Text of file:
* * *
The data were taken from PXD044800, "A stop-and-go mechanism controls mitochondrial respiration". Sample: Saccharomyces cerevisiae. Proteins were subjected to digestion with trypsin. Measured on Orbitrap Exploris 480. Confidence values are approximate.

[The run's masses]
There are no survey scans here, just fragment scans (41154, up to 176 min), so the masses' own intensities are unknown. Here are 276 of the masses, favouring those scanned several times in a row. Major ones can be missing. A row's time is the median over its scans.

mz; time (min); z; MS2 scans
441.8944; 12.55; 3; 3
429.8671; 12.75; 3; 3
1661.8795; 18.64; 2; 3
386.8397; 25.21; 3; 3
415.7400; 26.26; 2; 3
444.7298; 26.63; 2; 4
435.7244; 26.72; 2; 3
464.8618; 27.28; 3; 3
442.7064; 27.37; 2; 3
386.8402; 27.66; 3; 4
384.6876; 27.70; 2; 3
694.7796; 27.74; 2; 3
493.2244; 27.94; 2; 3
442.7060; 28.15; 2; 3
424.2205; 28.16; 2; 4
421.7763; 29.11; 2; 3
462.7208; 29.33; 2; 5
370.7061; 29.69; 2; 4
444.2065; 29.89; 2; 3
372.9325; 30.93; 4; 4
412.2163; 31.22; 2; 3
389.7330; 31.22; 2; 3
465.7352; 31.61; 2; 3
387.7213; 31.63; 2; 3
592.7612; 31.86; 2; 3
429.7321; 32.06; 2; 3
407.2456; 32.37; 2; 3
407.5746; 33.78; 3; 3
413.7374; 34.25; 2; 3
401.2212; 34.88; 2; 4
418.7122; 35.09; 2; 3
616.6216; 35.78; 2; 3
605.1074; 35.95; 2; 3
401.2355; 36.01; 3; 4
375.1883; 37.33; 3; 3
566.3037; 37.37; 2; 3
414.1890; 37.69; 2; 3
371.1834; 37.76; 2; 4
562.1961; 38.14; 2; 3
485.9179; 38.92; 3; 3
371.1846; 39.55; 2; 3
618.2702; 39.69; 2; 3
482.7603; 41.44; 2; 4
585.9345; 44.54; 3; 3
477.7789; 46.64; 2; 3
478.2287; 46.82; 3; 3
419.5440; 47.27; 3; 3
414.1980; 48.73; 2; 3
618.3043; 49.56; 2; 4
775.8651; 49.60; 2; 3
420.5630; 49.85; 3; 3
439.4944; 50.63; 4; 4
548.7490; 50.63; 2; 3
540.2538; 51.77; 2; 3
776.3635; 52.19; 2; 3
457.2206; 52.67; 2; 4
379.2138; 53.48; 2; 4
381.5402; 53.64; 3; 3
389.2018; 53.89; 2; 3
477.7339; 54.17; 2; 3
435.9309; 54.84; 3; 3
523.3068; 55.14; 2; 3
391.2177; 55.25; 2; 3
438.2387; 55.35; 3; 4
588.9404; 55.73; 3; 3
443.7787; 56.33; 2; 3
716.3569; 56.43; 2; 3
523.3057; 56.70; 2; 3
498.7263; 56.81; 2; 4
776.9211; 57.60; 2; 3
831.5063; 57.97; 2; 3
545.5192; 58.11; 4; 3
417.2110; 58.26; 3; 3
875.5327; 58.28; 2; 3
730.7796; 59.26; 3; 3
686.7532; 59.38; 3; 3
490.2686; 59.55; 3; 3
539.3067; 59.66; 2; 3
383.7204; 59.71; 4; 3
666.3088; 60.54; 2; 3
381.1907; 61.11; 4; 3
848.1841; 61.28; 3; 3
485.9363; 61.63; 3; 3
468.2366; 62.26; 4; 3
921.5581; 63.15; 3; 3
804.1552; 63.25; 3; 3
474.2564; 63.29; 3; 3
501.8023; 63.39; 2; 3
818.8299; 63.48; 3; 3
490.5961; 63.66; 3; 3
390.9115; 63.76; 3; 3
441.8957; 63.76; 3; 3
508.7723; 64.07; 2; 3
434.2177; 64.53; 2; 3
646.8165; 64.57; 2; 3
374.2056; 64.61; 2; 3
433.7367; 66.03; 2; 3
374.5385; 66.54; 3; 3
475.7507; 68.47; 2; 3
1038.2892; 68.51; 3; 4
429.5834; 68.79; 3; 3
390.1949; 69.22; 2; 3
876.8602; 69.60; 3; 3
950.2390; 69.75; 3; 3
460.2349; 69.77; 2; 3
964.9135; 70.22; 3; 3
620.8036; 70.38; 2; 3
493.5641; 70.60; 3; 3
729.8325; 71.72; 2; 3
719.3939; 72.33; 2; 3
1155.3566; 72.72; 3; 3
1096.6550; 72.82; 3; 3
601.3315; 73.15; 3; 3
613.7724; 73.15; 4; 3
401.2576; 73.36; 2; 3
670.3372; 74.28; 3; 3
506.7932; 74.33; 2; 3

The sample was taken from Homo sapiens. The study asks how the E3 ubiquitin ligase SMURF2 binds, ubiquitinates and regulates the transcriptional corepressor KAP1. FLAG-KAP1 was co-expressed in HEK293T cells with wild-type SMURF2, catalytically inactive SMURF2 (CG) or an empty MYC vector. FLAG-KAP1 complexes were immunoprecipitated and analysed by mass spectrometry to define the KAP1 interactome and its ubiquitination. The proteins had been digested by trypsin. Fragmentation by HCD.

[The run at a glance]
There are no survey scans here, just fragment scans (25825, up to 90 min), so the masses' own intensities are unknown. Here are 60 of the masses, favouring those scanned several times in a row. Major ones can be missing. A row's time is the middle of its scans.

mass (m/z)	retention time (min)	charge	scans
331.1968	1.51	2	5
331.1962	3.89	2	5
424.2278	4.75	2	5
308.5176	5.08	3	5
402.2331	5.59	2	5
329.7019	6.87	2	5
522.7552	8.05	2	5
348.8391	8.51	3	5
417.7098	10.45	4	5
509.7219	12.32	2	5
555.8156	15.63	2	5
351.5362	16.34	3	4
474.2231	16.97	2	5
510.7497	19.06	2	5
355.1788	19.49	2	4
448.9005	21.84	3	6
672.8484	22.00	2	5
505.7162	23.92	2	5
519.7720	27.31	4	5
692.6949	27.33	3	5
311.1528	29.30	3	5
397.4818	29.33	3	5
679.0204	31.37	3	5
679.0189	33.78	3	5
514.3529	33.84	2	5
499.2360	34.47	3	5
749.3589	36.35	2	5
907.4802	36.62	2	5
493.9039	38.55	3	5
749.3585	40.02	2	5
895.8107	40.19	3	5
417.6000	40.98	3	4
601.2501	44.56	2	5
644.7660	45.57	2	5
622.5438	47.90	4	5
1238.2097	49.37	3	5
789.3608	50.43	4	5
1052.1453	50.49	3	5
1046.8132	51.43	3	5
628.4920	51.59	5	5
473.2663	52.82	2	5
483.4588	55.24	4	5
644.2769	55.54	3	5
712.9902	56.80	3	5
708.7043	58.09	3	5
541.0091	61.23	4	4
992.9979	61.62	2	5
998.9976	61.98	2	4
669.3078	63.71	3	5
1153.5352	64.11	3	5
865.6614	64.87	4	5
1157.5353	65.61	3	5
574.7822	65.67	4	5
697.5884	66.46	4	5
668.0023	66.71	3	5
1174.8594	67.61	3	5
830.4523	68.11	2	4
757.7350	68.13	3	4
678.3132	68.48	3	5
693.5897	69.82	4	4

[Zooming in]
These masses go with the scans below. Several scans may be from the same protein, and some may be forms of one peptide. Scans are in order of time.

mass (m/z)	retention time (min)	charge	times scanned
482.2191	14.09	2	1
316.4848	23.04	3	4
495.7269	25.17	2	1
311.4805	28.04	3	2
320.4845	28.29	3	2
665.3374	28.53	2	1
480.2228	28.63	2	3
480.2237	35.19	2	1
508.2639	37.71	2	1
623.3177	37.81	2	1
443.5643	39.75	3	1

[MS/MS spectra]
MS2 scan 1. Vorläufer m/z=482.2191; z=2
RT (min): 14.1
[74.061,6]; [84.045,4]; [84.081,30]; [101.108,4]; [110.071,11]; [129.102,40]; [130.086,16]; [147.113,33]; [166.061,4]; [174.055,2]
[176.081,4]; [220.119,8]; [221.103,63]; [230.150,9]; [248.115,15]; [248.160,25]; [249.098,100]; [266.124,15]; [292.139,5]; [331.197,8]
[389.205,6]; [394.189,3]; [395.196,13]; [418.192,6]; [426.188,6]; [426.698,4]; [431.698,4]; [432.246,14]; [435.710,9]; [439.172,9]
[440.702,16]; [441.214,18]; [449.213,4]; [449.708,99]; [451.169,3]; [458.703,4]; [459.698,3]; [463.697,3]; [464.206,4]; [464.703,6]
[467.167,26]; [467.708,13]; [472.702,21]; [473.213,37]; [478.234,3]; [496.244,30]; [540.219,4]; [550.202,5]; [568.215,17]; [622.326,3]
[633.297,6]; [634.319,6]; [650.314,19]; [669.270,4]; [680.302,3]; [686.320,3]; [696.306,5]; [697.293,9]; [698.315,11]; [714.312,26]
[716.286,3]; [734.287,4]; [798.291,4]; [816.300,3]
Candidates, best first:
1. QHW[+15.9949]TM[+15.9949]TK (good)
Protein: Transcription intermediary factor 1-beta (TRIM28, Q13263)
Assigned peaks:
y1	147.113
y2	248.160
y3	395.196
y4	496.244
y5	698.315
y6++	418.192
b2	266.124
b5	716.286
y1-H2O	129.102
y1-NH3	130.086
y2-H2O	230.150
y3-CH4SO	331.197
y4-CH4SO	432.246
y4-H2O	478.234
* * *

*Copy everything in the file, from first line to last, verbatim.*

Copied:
The data were taken from PXD044800, "A stop-and-go mechanism controls mitochondrial respiration". Sample: Saccharomyces cerevisiae. Proteins were subjected to digestion with trypsin. Measured on Orbitrap Exploris 480. Confidence values are approximate.

[The run's masses]
There are no survey scans here, just fragment scans (41154, up to 176 min), so the masses' own intensities are unknown. Here are 276 of the masses, favouring those scanned several times in a row. Major ones can be missing. A row's time is the median over its scans.

mz; time (min); z; MS2 scans
441.8944; 12.55; 3; 3
429.8671; 12.75; 3; 3
1661.8795; 18.64; 2; 3
386.8397; 25.21; 3; 3
415.7400; 26.26; 2; 3
444.7298; 26.63; 2; 4
435.7244; 26.72; 2; 3
464.8618; 27.28; 3; 3
442.7064; 27.37; 2; 3
386.8402; 27.66; 3; 4
384.6876; 27.70; 2; 3
694.7796; 27.74; 2; 3
493.2244; 27.94; 2; 3
442.7060; 28.15; 2; 3
424.2205; 28.16; 2; 4
421.7763; 29.11; 2; 3
462.7208; 29.33; 2; 5
370.7061; 29.69; 2; 4
444.2065; 29.89; 2; 3
372.9325; 30.93; 4; 4
412.2163; 31.22; 2; 3
389.7330; 31.22; 2; 3
465.7352; 31.61; 2; 3
387.7213; 31.63; 2; 3
592.7612; 31.86; 2; 3
429.7321; 32.06; 2; 3
407.2456; 32.37; 2; 3
407.5746; 33.78; 3; 3
413.7374; 34.25; 2; 3
401.2212; 34.88; 2; 4
418.7122; 35.09; 2; 3
616.6216; 35.78; 2; 3
605.1074; 35.95; 2; 3
401.2355; 36.01; 3; 4
375.1883; 37.33; 3; 3
566.3037; 37.37; 2; 3
414.1890; 37.69; 2; 3
371.1834; 37.76; 2; 4
562.1961; 38.14; 2; 3
485.9179; 38.92; 3; 3
371.1846; 39.55; 2; 3
618.2702; 39.69; 2; 3
482.7603; 41.44; 2; 4
585.9345; 44.54; 3; 3
477.7789; 46.64; 2; 3
478.2287; 46.82; 3; 3
419.5440; 47.27; 3; 3
414.1980; 48.73; 2; 3
618.3043; 49.56; 2; 4
775.8651; 49.60; 2; 3
420.5630; 49.85; 3; 3
439.4944; 50.63; 4; 4
548.7490; 50.63; 2; 3
540.2538; 51.77; 2; 3
776.3635; 52.19; 2; 3
457.2206; 52.67; 2; 4
379.2138; 53.48; 2; 4
381.5402; 53.64; 3; 3
389.2018; 53.89; 2; 3
477.7339; 54.17; 2; 3
435.9309; 54.84; 3; 3
523.3068; 55.14; 2; 3
391.2177; 55.25; 2; 3
438.2387; 55.35; 3; 4
588.9404; 55.73; 3; 3
443.7787; 56.33; 2; 3
716.3569; 56.43; 2; 3
523.3057; 56.70; 2; 3
498.7263; 56.81; 2; 4
776.9211; 57.60; 2; 3
831.5063; 57.97; 2; 3
545.5192; 58.11; 4; 3
417.2110; 58.26; 3; 3
875.5327; 58.28; 2; 3
730.7796; 59.26; 3; 3
686.7532; 59.38; 3; 3
490.2686; 59.55; 3; 3
539.3067; 59.66; 2; 3
383.7204; 59.71; 4; 3
666.3088; 60.54; 2; 3
381.1907; 61.11; 4; 3
848.1841; 61.28; 3; 3
485.9363; 61.63; 3; 3
468.2366; 62.26; 4; 3
921.5581; 63.15; 3; 3
804.1552; 63.25; 3; 3
474.2564; 63.29; 3; 3
501.8023; 63.39; 2; 3
818.8299; 63.48; 3; 3
490.5961; 63.66; 3; 3
390.9115; 63.76; 3; 3
441.8957; 63.76; 3; 3
508.7723; 64.07; 2; 3
434.2177; 64.53; 2; 3
646.8165; 64.57; 2; 3
374.2056; 64.61; 2; 3
433.7367; 66.03; 2; 3
374.5385; 66.54; 3; 3
475.7507; 68.47; 2; 3
1038.2892; 68.51; 3; 4
429.5834; 68.79; 3; 3
390.1949; 69.22; 2; 3
876.8602; 69.60; 3; 3
950.2390; 69.75; 3; 3
460.2349; 69.77; 2; 3
964.9135; 70.22; 3; 3
620.8036; 70.38; 2; 3
493.5641; 70.60; 3; 3
729.8325; 71.72; 2; 3
719.3939; 72.33; 2; 3
1155.3566; 72.72; 3; 3
1096.6550; 72.82; 3; 3
601.3315; 73.15; 3; 3
613.7724; 73.15; 4; 3
401.2576; 73.36; 2; 3
670.3372; 74.28; 3; 3
506.7932; 74.33; 2; 3

The sample was taken from Homo sapiens. The study asks how the E3 ubiquitin ligase SMURF2 binds, ubiquitinates and regulates the transcriptional corepressor KAP1. FLAG-KAP1 was co-expressed in HEK293T cells with wild-type SMURF2, catalytically inactive SMURF2 (CG) or an empty MYC vector. FLAG-KAP1 complexes were immunoprecipitated and analysed by mass spectrometry to define the KAP1 interactome and its ubiquitination. The proteins had been digested by trypsin. Fragmentation by HCD.

[The run at a glance]
There are no survey scans here, just fragment scans (25825, up to 90 min), so the masses' own intensities are unknown. Here are 60 of the masses, favouring those scanned several times in a row. Major ones can be missing. A row's time is the middle of its scans.

mass (m/z)	retention time (min)	charge	scans
331.1968	1.51	2	5
331.1962	3.89	2	5
424.2278	4.75	2	5
308.5176	5.08	3	5
402.2331	5.59	2	5
329.7019	6.87	2	5
522.7552	8.05	2	5
348.8391	8.51	3	5
417.7098	10.45	4	5
509.7219	12.32	2	5
555.8156	15.63	2	5
351.5362	16.34	3	4
474.2231	16.97	2	5
510.7497	19.06	2	5
355.1788	19.49	2	4
448.9005	21.84	3	6
672.8484	22.00	2	5
505.7162	23.92	2	5
519.7720	27.31	4	5
692.6949	27.33	3	5
311.1528	29.30	3	5
397.4818	29.33	3	5
679.0204	31.37	3	5
679.0189	33.78	3	5
514.3529	33.84	2	5
499.2360	34.47	3	5
749.3589	36.35	2	5
907.4802	36.62	2	5
493.9039	38.55	3	5
749.3585	40.02	2	5
895.8107	40.19	3	5
417.6000	40.98	3	4
601.2501	44.56	2	5
644.7660	45.57	2	5
622.5438	47.90	4	5
1238.2097	49.37	3	5
789.3608	50.43	4	5
1052.1453	50.49	3	5
1046.8132	51.43	3	5
628.4920	51.59	5	5
473.2663	52.82	2	5
483.4588	55.24	4	5
644.2769	55.54	3	5
712.9902	56.80	3	5
708.7043	58.09	3	5
541.0091	61.23	4	4
992.9979	61.62	2	5
998.9976	61.98	2	4
669.3078	63.71	3	5
1153.5352	64.11	3	5
865.6614	64.87	4	5
1157.5353	65.61	3	5
574.7822	65.67	4	5
697.5884	66.46	4	5
668.0023	66.71	3	5
1174.8594	67.61	3	5
830.4523	68.11	2	4
757.7350	68.13	3	4
678.3132	68.48	3	5
693.5897	69.82	4	4

[Zooming in]
These masses go with the scans below. Several scans may be from the same protein, and some may be forms of one peptide. Scans are in order of time.

mass (m/z)	retention time (min)	charge	times scanned
482.2191	14.09	2	1
316.4848	23.04	3	4
495.7269	25.17	2	1
311.4805	28.04	3	2
320.4845	28.29	3	2
665.3374	28.53	2	1
480.2228	28.63	2	3
480.2237	35.19	2	1
508.2639	37.71	2	1
623.3177	37.81	2	1
443.5643	39.75	3	1

[MS/MS spectra]
MS2 scan 1. Vorläufer m/z=482.2191; z=2
RT (min): 14.1
[74.061,6]; [84.045,4]; [84.081,30]; [101.108,4]; [110.071,11]; [129.102,40]; [130.086,16]; [147.113,33]; [166.061,4]; [174.055,2]
[176.081,4]; [220.119,8]; [221.103,63]; [230.150,9]; [248.115,15]; [248.160,25]; [249.098,100]; [266.124,15]; [292.139,5]; [331.197,8]
[389.205,6]; [394.189,3]; [395.196,13]; [418.192,6]; [426.188,6]; [426.698,4]; [431.698,4]; [432.246,14]; [435.710,9]; [439.172,9]
[440.702,16]; [441.214,18]; [449.213,4]; [449.708,99]; [451.169,3]; [458.703,4]; [459.698,3]; [463.697,3]; [464.206,4]; [464.703,6]
[467.167,26]; [467.708,13]; [472.702,21]; [473.213,37]; [478.234,3]; [496.244,30]; [540.219,4]; [550.202,5]; [568.215,17]; [622.326,3]
[633.297,6]; [634.319,6]; [650.314,19]; [669.270,4]; [680.302,3]; [686.320,3]; [696.306,5]; [697.293,9]; [698.315,11]; [714.312,26]
[716.286,3]; [734.287,4]; [798.291,4]; [816.300,3]
Candidates, best first:
1. QHW[+15.9949]TM[+15.9949]TK (good)
Protein: Transcription intermediary factor 1-beta (TRIM28, Q13263)
Assigned peaks:
y1	147.113
y2	248.160
y3	395.196
y4	496.244
y5	698.315
y6++	418.192
b2	266.124
b5	716.286
y1-H2O	129.102
y1-NH3	130.086
y2-H2O	230.150
y3-CH4SO	331.197
y4-CH4SO	432.246
y4-H2O	478.234